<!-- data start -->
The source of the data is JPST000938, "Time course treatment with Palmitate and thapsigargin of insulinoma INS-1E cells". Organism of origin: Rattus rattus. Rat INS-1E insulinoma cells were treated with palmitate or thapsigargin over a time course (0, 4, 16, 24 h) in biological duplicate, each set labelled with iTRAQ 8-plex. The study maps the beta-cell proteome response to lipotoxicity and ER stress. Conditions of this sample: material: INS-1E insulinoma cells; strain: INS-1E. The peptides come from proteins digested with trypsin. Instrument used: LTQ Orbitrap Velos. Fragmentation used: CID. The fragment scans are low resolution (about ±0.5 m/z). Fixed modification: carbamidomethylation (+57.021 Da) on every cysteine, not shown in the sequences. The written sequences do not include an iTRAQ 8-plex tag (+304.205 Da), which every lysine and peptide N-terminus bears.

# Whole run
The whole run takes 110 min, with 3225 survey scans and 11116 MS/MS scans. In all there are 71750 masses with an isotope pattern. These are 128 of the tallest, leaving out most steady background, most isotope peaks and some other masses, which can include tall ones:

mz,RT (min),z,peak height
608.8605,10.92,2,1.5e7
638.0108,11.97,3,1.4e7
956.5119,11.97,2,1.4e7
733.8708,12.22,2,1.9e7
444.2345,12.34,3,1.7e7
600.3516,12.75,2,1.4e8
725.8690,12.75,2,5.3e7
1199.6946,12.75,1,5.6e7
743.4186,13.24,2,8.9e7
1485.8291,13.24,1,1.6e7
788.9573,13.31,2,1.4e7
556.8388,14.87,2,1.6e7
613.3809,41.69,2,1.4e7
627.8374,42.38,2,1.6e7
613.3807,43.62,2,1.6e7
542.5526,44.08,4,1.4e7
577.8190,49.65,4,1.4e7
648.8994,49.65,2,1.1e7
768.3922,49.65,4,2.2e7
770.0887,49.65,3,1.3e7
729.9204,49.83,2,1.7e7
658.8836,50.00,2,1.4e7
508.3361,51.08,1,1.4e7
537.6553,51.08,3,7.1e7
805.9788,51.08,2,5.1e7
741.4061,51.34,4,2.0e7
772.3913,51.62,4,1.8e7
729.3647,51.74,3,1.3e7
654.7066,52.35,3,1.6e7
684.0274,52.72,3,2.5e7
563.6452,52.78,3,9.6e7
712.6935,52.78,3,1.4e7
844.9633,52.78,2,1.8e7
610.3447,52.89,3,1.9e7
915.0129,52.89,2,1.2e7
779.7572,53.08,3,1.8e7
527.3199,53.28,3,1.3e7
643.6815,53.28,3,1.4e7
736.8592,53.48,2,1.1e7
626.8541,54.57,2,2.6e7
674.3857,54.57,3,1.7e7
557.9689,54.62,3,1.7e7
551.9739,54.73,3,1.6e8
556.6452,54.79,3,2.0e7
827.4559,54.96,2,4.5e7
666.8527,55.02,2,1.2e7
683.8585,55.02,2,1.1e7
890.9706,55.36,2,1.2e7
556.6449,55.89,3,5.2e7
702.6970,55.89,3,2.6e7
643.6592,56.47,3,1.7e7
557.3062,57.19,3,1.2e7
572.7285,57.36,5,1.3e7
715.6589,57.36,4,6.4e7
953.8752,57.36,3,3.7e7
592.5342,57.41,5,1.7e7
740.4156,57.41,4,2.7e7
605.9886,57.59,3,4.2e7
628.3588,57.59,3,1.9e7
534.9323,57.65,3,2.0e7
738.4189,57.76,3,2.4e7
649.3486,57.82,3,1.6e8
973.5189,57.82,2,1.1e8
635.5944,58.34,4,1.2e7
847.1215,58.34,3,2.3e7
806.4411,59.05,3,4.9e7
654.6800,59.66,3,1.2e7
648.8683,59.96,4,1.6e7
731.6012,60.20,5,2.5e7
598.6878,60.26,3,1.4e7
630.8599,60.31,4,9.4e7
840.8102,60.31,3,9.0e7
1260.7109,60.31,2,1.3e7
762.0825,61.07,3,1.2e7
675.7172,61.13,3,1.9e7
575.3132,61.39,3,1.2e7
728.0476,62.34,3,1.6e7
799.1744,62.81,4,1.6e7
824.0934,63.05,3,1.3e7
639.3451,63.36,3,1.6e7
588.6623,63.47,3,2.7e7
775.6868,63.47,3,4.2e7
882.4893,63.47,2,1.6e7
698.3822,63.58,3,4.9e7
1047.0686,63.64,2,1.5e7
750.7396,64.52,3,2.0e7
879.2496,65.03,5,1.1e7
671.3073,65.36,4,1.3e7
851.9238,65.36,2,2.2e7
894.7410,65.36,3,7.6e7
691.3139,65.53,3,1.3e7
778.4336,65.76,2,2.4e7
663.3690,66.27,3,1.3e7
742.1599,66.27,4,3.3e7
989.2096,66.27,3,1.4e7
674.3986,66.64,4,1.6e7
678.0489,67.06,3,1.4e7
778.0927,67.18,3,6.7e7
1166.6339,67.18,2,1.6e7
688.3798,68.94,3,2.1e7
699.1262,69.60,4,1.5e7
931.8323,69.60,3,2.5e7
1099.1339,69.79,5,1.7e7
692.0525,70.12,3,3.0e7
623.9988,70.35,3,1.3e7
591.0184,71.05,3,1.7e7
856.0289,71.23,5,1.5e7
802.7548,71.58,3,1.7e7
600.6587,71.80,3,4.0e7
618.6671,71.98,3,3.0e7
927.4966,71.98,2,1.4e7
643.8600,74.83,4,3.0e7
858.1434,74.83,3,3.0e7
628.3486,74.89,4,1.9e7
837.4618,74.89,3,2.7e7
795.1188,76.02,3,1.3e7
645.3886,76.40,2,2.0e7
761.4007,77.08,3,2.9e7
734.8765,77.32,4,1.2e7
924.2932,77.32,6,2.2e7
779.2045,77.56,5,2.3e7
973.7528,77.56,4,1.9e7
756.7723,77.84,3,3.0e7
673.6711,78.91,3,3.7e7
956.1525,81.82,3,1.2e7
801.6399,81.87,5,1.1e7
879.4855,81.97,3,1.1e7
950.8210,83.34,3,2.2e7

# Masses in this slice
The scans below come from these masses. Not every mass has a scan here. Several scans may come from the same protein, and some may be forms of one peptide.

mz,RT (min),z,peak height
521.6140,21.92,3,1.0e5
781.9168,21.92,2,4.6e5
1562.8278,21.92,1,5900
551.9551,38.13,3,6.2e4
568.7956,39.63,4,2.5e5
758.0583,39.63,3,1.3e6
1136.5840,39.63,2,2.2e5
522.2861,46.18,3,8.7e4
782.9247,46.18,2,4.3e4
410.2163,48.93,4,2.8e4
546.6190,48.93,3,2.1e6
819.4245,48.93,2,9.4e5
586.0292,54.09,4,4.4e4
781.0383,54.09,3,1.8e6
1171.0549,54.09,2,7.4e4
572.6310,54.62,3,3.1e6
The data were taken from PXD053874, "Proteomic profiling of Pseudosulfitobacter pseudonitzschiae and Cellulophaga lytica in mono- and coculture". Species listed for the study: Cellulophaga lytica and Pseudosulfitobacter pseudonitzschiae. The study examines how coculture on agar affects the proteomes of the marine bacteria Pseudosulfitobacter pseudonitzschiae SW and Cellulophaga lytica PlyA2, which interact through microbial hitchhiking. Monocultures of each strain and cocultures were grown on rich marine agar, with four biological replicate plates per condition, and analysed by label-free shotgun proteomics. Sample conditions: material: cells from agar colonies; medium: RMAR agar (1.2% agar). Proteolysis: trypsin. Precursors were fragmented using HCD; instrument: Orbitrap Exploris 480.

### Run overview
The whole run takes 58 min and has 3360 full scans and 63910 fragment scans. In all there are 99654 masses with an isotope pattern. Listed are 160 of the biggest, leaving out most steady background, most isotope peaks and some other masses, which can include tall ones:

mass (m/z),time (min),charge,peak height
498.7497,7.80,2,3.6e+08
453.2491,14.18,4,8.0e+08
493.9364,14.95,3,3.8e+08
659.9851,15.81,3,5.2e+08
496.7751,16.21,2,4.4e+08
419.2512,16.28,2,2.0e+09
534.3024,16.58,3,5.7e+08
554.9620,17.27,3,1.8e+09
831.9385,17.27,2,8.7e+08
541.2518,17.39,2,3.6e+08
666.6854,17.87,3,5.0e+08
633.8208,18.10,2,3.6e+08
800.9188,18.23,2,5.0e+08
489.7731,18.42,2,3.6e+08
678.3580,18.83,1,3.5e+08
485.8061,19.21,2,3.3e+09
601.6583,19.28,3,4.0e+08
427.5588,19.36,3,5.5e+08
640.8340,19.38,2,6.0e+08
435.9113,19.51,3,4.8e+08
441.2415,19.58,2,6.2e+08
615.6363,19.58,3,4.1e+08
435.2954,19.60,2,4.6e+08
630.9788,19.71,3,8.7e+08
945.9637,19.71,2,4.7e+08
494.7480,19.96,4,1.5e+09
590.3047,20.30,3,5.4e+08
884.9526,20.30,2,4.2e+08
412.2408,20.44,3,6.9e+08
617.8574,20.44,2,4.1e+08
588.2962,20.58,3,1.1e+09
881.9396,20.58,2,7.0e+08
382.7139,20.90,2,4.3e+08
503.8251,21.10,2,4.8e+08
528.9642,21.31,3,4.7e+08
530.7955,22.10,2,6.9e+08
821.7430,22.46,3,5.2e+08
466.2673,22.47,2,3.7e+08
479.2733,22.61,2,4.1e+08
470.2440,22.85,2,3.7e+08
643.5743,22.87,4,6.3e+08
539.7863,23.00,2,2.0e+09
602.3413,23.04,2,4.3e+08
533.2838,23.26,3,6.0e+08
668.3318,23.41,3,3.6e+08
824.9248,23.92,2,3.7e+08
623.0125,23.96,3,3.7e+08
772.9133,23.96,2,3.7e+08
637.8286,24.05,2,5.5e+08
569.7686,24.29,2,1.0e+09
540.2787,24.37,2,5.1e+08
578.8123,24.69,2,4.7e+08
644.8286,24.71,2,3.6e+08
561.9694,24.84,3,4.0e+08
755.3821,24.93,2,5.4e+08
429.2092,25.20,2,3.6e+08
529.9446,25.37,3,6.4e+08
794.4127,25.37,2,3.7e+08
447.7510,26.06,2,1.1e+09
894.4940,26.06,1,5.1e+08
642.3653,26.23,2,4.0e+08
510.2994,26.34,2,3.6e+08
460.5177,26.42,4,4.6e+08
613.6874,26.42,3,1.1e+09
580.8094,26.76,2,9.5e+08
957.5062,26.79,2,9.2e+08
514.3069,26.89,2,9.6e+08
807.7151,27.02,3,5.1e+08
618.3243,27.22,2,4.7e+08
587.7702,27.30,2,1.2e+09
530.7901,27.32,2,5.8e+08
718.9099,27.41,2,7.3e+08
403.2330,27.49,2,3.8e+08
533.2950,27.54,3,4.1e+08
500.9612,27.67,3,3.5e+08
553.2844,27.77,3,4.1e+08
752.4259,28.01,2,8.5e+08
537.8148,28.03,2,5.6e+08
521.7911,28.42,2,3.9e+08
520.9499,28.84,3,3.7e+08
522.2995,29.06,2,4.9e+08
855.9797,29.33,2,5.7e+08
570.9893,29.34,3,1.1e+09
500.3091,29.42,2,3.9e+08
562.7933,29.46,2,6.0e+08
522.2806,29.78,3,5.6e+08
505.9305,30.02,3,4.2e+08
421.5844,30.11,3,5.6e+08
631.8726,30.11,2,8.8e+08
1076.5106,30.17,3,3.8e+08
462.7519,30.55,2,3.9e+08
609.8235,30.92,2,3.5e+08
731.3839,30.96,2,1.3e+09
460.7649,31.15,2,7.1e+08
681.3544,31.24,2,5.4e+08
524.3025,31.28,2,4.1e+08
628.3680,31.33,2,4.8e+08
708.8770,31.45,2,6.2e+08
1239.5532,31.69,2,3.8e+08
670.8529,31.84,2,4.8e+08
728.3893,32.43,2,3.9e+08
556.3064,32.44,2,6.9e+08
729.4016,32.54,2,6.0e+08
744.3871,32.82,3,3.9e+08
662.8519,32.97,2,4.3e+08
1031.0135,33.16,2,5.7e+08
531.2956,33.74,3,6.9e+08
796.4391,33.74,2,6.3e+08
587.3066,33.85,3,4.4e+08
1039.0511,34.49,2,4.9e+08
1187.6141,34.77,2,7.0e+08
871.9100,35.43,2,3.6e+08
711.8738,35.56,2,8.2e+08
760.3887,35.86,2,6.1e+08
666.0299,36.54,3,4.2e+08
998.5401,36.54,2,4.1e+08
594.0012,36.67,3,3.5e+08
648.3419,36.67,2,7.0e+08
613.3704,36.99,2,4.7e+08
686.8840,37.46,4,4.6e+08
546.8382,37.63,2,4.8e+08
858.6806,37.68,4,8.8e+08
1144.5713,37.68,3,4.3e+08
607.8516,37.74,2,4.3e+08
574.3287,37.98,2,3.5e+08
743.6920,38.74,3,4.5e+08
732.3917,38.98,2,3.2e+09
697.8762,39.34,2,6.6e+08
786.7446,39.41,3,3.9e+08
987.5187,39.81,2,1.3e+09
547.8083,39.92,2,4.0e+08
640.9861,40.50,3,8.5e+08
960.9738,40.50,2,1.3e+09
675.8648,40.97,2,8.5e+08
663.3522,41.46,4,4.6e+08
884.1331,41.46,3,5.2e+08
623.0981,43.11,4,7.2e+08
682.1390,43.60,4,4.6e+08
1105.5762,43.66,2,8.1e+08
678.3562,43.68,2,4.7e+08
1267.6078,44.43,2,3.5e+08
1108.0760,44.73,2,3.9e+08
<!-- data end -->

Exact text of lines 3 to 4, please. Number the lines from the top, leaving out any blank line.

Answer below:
The whole run takes 110 min, with 3225 survey scans and 11116 MS/MS scans. In all there are 71750 masses with an isotope pattern. These are 128 of the tallest, leaving out most steady background, most isotope peaks and some other masses, which can include tall ones:

mz,RT (min),z,peak height